A troubling amount of people don’t know the difference between writing “apart” and “a part”, despite the two terms having drastically different meanings. A recent study conducted by a local university elevated the problem to “extreme vigilance” level, with one expert claiming the increased use of social media over the last decade or so has given “semi-illiterate fools the power to publish written content that is seen by large volumes of equally stunted people”.
While the researchers behind the study refused to give exact data on the issue currently plaguing newsfeeds, they insisted that after scanning and processing over 100,000 social media posts, the misuse of “a part” and “apart” was clearly the most concerning abuse of the English language. They also said that the problem was particularly prevalent amongst professional athletes on Instagram, with many taking to the social media platform to declare how happy and proud they are to be “apart” of their club or organisation – leading to some very stressful moments for coaches, teammates and managers.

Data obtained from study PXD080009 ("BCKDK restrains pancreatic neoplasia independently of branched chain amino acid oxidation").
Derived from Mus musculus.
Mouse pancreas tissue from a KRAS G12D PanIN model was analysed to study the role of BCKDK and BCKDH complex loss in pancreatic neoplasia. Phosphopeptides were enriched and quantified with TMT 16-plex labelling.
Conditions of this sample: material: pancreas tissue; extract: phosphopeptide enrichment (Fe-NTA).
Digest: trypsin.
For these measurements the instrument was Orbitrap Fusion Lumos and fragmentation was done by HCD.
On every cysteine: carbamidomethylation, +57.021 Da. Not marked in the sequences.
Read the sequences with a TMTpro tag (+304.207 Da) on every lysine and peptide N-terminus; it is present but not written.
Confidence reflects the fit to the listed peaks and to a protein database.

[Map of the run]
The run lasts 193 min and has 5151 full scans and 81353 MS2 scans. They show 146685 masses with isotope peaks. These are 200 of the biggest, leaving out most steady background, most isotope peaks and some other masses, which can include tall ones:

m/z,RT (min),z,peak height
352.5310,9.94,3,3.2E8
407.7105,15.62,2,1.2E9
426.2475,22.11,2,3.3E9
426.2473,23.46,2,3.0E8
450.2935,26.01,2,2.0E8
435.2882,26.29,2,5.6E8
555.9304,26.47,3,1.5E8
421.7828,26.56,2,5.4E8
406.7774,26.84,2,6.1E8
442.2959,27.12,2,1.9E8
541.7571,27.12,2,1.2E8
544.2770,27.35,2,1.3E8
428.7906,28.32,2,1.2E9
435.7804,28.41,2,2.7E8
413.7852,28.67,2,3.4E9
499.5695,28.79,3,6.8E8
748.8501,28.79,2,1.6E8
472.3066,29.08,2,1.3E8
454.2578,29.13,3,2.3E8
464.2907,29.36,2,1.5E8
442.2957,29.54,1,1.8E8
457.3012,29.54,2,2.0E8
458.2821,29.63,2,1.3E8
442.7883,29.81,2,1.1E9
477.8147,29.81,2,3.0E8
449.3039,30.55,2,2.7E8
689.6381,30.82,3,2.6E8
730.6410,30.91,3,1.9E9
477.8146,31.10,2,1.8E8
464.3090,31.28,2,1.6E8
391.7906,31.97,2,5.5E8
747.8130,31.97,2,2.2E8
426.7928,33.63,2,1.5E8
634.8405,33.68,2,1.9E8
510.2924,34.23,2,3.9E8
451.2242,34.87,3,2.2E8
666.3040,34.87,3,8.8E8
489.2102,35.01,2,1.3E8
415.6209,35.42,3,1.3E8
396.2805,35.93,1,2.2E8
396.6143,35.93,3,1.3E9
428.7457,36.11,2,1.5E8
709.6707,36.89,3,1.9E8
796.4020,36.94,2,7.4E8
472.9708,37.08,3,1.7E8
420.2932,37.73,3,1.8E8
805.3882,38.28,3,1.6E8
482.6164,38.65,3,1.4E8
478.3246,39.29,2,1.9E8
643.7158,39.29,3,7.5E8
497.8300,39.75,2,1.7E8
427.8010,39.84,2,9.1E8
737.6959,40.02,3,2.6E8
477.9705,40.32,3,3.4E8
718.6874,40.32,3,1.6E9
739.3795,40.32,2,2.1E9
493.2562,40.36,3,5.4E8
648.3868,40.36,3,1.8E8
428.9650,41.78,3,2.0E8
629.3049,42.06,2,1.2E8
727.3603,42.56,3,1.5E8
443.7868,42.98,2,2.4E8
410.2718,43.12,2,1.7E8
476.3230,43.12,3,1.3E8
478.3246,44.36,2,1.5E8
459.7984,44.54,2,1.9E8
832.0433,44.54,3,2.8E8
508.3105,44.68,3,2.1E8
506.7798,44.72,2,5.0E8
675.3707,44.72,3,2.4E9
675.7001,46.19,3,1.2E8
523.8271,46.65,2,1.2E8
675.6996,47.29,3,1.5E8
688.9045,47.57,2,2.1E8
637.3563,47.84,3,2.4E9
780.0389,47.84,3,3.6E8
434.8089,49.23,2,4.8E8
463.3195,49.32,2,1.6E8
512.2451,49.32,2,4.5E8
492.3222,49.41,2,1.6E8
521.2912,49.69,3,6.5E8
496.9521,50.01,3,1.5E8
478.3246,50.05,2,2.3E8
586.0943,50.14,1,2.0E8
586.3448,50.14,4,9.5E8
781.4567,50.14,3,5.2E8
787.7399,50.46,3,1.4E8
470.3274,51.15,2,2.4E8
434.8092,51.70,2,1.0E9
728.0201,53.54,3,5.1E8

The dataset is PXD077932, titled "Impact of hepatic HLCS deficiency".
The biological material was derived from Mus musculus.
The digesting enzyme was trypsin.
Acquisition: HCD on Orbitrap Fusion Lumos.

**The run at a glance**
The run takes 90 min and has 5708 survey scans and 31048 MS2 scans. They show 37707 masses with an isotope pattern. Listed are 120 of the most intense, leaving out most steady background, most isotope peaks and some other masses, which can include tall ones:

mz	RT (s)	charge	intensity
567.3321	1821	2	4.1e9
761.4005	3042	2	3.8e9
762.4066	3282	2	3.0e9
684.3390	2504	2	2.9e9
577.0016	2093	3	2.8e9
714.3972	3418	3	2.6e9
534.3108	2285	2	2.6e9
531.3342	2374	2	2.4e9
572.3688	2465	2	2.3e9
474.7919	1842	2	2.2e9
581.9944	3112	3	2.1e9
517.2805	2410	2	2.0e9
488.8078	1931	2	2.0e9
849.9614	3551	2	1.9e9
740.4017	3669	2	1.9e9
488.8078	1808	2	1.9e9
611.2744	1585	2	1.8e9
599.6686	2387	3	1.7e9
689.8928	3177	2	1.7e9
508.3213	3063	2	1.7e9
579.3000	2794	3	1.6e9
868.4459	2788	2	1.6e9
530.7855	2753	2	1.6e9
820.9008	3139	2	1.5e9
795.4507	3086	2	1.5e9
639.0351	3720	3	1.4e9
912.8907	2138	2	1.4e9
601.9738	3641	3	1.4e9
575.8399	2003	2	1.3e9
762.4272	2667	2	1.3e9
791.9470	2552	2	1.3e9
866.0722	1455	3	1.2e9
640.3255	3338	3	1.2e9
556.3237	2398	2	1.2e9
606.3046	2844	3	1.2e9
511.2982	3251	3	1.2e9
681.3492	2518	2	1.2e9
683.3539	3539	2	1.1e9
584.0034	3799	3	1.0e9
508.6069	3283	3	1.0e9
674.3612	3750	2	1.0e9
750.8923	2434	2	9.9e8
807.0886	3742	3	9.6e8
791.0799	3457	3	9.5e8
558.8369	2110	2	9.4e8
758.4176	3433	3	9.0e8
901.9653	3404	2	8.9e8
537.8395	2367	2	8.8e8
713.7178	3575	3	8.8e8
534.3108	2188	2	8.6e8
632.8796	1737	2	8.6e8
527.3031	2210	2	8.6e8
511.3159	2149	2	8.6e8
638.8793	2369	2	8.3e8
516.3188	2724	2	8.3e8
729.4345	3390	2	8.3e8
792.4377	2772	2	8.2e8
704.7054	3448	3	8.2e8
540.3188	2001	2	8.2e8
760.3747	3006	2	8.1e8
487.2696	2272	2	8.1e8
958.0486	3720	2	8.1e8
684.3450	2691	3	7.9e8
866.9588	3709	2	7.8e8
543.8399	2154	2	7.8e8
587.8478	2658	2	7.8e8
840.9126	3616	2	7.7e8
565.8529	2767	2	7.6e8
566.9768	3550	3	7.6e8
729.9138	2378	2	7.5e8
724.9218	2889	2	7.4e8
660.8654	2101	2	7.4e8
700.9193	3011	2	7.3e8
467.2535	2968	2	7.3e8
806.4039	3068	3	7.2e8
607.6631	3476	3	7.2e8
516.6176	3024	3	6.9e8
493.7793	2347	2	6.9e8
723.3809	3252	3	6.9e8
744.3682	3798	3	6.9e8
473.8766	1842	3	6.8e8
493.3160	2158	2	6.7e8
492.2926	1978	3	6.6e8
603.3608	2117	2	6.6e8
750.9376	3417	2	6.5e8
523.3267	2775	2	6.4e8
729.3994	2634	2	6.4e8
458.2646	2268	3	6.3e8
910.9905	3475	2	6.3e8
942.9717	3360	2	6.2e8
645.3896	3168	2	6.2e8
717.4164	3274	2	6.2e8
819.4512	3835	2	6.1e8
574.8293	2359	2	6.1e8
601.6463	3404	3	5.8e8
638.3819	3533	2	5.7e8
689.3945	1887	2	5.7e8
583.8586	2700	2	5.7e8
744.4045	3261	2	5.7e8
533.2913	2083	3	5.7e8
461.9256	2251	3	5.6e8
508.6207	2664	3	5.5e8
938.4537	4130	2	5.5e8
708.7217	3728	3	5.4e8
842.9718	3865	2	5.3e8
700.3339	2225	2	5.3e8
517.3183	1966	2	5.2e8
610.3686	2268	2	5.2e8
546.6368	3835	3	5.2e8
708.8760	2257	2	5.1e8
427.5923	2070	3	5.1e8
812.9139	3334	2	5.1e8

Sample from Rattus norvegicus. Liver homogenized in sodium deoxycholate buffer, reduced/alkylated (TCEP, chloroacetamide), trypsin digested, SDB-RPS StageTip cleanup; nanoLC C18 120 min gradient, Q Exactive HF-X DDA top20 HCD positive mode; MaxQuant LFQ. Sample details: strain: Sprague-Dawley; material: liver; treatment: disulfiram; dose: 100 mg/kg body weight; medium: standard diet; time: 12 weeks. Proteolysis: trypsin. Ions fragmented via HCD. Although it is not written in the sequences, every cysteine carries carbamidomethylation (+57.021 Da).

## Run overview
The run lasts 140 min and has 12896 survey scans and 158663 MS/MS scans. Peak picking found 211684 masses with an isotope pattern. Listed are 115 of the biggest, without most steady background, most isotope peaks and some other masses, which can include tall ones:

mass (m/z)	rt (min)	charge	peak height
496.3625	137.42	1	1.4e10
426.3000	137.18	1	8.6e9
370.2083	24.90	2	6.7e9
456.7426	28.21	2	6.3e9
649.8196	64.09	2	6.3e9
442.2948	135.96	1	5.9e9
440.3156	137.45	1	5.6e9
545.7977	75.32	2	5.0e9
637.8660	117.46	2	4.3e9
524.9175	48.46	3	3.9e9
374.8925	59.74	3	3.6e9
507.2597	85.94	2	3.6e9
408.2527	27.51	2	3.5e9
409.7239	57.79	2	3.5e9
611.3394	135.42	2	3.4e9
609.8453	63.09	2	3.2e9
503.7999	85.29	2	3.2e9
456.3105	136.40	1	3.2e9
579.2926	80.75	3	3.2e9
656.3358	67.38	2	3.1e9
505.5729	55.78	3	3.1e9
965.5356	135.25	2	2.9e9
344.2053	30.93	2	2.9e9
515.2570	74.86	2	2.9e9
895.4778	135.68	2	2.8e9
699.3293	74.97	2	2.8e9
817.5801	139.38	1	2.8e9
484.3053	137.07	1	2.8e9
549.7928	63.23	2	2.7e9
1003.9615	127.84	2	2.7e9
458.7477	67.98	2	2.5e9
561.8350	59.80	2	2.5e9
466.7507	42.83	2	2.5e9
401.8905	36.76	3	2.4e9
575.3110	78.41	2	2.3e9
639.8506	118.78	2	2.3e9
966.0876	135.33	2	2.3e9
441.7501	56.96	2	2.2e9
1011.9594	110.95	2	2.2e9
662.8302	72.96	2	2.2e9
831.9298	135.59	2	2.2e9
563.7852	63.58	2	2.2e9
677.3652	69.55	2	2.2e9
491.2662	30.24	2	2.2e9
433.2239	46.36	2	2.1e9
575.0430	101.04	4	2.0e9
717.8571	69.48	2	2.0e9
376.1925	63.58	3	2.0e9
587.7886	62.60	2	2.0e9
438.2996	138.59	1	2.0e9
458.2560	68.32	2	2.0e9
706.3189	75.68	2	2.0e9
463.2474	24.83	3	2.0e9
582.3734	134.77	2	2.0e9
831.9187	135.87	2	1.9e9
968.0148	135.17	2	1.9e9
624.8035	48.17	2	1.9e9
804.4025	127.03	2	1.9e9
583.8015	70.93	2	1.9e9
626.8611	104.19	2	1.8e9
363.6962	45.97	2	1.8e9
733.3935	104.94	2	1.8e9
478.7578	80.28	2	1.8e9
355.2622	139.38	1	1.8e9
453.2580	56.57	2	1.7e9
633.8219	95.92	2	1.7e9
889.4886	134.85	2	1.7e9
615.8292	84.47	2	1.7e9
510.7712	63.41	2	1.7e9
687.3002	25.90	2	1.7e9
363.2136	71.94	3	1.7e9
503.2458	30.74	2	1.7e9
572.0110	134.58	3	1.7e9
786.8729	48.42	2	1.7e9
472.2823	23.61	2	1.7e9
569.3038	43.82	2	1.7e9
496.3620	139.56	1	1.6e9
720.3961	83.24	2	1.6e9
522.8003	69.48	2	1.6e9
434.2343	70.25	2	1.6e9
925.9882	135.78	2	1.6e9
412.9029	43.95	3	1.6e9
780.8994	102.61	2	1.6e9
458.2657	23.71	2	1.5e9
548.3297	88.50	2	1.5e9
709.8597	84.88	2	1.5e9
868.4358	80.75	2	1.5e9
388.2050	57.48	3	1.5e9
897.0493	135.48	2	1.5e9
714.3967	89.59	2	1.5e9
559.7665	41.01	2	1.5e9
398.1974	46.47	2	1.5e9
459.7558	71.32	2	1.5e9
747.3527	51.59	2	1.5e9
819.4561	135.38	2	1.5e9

Local linguist Nancy Nelson said she wasn’t surprised by the damning results of the study, telling The Watsonia Bugle, “That particular misuse has been on the decline for a while now, but has definitely been accelerated by the advent of social media. Facebook and Instagram, and other such platforms, have essentially given semi-illiterate fools the power to publish written content that is seen by large volumes of equally stunted people. I don’t want to sound dramatic, but this is basically the beginning of the end of our civilisation. And I’m not sure whether I want to be a part of it.”